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Ann Thorac Surg. 2015 Feb;99(2):567-74. doi: 10.1016/j.athoracsur.2014.09.019. Epub 2014 Dec 10.

Coronary artery surgery versus percutaneous coronary intervention in octogenarians: long-term results.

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Cardiac Surgery Unit, Clinical and Experimental Medicine Department, University of Parma, Parma, Italy. Electronic address:
Cardiac Surgery Unit, Cardio-Nephro-Pulmonary Department, Parma Hospital, Parma, Italy.
Regional Agency for Health and Social Care, Emilia-Romagna Region, Bologna, Italy.
Cardio-Thoracic-Vascular Department, University Hospital S. Orsola-Malpighi, Bologna, Italy.
Clinical Surgical Cardiology and Thoracic Vascular Department, Hesperia Hospital, Modena, Italy.
Cardiology Unit, Cardio-Nephro-Pulmonary Department, Parma Hospital, Parma, Italy.
Cardiology Department, University Hospital of Ferrara, Ferrara, Italy.
Cardiology Department, S. Maria Nuova Hospital, Reggio Emilia, Italy.
Department of Cardiology and Cardiac Surgery, Villa Maria Cecilia Hospital, Lugo, Italy.
Cardiac Surgery Unit, Clinical and Experimental Medicine Department, University of Parma, Parma, Italy.



The aim of this study was to compare 7-year rates of all-cause death, cardiac death, myocardial infarction, target vessel revascularization, and stroke in a large cohort of octogenarians with left main coronary artery or multivessel disease, treated with coronary artery bypass grafting or percutaneous coronary intervention.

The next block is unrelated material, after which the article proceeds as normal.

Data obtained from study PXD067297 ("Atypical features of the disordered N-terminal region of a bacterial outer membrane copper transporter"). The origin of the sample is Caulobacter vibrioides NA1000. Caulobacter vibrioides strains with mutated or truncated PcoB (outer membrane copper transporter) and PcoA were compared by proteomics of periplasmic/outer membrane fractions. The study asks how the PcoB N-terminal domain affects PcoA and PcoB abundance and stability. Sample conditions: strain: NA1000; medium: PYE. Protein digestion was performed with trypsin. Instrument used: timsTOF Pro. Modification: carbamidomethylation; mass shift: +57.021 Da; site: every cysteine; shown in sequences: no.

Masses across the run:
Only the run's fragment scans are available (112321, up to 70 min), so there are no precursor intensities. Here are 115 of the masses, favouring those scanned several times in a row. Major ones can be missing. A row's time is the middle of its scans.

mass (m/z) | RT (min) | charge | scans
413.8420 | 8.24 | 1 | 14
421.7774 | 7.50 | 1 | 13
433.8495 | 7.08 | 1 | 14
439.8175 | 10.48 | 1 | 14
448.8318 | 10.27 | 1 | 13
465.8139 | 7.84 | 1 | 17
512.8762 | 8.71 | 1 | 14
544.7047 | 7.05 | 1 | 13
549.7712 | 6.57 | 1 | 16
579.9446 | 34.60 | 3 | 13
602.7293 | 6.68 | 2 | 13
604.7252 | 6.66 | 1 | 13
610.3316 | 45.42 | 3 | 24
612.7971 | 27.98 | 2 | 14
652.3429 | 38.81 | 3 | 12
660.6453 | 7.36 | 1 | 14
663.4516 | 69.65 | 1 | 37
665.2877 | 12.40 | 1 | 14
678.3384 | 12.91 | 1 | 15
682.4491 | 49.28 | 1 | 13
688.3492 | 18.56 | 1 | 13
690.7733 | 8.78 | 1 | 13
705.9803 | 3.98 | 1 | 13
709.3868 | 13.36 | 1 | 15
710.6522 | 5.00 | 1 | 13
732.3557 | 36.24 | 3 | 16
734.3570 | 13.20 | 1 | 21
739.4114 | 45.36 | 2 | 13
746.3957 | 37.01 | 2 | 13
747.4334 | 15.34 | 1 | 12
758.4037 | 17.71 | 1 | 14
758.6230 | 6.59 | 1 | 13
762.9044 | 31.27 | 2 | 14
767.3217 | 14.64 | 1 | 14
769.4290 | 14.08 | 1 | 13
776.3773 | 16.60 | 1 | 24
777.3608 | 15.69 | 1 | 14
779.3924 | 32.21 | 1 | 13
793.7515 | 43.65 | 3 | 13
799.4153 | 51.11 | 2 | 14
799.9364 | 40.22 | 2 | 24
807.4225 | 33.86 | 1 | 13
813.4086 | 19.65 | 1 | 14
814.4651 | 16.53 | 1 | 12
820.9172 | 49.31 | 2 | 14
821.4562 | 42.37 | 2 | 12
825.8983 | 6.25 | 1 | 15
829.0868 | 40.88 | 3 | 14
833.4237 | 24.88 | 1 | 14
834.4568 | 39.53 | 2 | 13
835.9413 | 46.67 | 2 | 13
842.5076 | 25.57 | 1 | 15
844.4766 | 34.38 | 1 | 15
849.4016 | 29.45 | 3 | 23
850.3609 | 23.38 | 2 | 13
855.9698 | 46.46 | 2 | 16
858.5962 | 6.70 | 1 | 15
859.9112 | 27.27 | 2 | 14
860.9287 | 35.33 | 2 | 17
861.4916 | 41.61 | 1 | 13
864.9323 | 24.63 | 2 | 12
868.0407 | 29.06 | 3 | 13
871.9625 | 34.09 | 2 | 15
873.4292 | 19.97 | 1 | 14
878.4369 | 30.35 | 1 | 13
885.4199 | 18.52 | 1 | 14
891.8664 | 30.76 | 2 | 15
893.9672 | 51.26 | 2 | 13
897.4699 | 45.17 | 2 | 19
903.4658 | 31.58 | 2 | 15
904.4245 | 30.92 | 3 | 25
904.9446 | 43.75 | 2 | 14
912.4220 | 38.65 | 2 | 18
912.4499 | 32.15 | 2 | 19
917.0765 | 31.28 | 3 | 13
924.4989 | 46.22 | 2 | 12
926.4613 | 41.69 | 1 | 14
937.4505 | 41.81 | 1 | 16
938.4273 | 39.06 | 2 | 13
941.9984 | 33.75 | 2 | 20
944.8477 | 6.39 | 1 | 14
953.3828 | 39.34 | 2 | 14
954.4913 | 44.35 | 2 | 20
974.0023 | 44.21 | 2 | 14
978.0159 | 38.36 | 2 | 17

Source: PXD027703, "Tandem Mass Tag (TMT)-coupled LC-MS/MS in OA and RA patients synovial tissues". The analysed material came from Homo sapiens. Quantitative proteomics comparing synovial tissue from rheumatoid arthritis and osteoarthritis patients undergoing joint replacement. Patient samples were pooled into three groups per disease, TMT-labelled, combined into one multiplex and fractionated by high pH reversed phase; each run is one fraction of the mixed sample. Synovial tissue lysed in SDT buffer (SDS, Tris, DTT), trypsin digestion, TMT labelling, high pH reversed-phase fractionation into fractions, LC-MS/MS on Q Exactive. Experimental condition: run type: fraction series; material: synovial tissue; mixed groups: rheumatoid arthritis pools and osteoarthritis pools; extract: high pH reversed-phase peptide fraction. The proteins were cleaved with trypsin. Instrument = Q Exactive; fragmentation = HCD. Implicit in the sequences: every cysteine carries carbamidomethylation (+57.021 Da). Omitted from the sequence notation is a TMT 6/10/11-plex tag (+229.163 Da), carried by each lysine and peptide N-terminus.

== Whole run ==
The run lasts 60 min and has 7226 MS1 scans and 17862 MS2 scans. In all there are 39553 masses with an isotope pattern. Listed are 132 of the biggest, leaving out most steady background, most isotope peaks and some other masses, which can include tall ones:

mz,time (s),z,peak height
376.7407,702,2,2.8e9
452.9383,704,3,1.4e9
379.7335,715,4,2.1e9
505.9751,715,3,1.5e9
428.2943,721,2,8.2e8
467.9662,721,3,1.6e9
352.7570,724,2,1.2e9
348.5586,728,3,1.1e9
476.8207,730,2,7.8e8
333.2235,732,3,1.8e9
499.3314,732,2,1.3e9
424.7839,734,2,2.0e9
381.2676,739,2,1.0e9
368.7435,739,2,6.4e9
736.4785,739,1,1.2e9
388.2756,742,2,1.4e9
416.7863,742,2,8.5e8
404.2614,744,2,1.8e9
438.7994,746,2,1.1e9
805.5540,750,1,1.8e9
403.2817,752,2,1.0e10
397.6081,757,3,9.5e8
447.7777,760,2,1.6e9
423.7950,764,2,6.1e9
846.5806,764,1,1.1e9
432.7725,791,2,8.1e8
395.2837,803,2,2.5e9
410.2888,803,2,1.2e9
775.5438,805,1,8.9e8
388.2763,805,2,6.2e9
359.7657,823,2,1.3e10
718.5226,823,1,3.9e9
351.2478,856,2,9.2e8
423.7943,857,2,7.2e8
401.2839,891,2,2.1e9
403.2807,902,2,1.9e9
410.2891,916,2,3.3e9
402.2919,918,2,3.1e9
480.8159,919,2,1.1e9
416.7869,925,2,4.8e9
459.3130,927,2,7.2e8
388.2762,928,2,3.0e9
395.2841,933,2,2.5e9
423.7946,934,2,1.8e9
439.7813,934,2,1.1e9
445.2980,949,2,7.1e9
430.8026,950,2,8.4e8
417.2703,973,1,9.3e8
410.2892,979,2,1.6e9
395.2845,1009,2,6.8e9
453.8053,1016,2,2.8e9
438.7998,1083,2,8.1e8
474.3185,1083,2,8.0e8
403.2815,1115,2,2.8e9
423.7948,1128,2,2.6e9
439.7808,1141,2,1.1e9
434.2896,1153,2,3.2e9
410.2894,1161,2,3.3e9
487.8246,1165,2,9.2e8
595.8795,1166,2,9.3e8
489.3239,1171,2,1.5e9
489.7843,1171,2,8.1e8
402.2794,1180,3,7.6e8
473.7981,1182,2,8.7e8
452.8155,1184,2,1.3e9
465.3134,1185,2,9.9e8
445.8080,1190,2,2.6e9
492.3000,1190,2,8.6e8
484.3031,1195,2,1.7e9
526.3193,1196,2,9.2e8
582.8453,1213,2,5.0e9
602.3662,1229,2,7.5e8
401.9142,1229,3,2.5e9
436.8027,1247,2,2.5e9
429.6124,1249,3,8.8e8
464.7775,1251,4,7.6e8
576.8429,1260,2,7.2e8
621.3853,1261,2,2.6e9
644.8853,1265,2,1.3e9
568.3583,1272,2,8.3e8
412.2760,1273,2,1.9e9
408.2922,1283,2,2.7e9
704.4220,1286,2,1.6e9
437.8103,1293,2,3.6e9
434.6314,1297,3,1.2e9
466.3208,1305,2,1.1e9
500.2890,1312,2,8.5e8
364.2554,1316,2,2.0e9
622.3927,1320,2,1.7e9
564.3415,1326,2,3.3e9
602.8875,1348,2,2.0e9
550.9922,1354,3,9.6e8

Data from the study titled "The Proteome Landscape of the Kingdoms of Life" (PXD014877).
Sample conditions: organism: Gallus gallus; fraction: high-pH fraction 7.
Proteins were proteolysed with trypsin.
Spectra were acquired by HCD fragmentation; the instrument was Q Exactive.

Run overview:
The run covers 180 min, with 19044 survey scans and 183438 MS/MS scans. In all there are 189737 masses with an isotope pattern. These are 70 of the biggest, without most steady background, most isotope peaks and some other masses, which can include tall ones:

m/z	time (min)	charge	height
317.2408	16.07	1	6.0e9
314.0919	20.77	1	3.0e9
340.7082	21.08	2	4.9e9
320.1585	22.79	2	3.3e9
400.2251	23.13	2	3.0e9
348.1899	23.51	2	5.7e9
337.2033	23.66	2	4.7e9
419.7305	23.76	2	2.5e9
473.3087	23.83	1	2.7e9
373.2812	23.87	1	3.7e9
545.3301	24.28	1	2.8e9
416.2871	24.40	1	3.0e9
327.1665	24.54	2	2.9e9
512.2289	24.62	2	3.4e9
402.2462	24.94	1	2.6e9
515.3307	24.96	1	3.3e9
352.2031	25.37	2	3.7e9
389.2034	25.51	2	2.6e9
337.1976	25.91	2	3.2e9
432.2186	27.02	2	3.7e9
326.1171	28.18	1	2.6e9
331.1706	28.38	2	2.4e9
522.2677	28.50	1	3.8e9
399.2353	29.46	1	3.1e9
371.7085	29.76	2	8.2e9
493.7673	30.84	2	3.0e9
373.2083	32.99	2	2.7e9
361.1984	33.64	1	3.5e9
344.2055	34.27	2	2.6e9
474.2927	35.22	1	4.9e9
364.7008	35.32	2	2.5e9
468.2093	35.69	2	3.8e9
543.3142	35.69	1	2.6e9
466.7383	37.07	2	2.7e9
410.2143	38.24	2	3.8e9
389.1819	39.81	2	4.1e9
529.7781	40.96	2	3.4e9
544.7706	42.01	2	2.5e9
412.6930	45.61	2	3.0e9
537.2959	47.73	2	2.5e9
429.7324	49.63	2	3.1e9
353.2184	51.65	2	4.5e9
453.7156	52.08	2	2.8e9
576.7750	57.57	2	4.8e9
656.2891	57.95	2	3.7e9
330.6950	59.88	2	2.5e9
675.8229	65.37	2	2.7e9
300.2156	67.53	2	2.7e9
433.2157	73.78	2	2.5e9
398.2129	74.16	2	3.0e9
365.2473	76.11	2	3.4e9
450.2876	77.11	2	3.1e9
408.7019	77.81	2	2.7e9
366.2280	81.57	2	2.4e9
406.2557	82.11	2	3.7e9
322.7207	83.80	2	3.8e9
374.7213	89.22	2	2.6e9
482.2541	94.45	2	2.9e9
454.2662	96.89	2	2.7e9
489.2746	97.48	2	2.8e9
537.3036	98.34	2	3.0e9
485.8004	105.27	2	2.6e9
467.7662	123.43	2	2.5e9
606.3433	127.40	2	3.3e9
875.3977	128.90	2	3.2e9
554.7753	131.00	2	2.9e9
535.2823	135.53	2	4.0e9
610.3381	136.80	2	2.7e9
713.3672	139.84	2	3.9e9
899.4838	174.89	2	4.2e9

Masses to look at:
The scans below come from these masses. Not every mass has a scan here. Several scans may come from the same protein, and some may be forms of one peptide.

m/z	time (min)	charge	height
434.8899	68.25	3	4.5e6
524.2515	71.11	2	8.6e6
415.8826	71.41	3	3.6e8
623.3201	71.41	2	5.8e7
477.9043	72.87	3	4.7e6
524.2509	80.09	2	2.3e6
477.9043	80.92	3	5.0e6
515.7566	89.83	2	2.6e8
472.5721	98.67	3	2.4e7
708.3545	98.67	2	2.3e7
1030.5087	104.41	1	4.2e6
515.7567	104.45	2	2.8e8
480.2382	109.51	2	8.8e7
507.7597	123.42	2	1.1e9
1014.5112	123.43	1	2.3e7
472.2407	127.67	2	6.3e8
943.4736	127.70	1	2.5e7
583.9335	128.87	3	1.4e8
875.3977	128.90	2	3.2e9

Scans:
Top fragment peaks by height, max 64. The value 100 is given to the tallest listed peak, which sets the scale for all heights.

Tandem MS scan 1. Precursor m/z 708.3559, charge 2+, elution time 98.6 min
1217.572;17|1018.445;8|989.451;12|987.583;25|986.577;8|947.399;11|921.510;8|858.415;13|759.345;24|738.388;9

Two propensity score-matched cohorts of patients undergoing revascularization procedures at regional public and private centers of Emilia-Romagna, Italy, from July 2002 to December 2008 were used to compare long-term outcomes of percutaneous coronary intervention (947 patients) and coronary artery bypass grafting (441 patients).


There were no significant differences between groups in 30-day mortality. In the follow-up the overall and the matched percutaneous coronary intervention population experienced significantly worse outcomes in terms of cardiac mortality, myocardial infarction, and target vessel revascularization. No difference was found for stroke between treatment groups. Percutaneous coronary intervention was an independent predictor of increased death at long-term follow-up. The subgroups in which coronary artery bypass grafting reduced more clearly the risk of death were age 80 to 85 years, previous myocardial infarction, history of cardiac heart failure, chronic renal failure, peripheral vascular disease, and patients with three-vessel disease associated with the left main coronary artery.


In this real-world setting, surgical coronary revascularization remains the standard of care for patients with left main or multivessel disease. The long-term outcomes of current percutaneous coronary intervention technology in octogenarians are yet to be determined with adequately powered prospective randomized studies.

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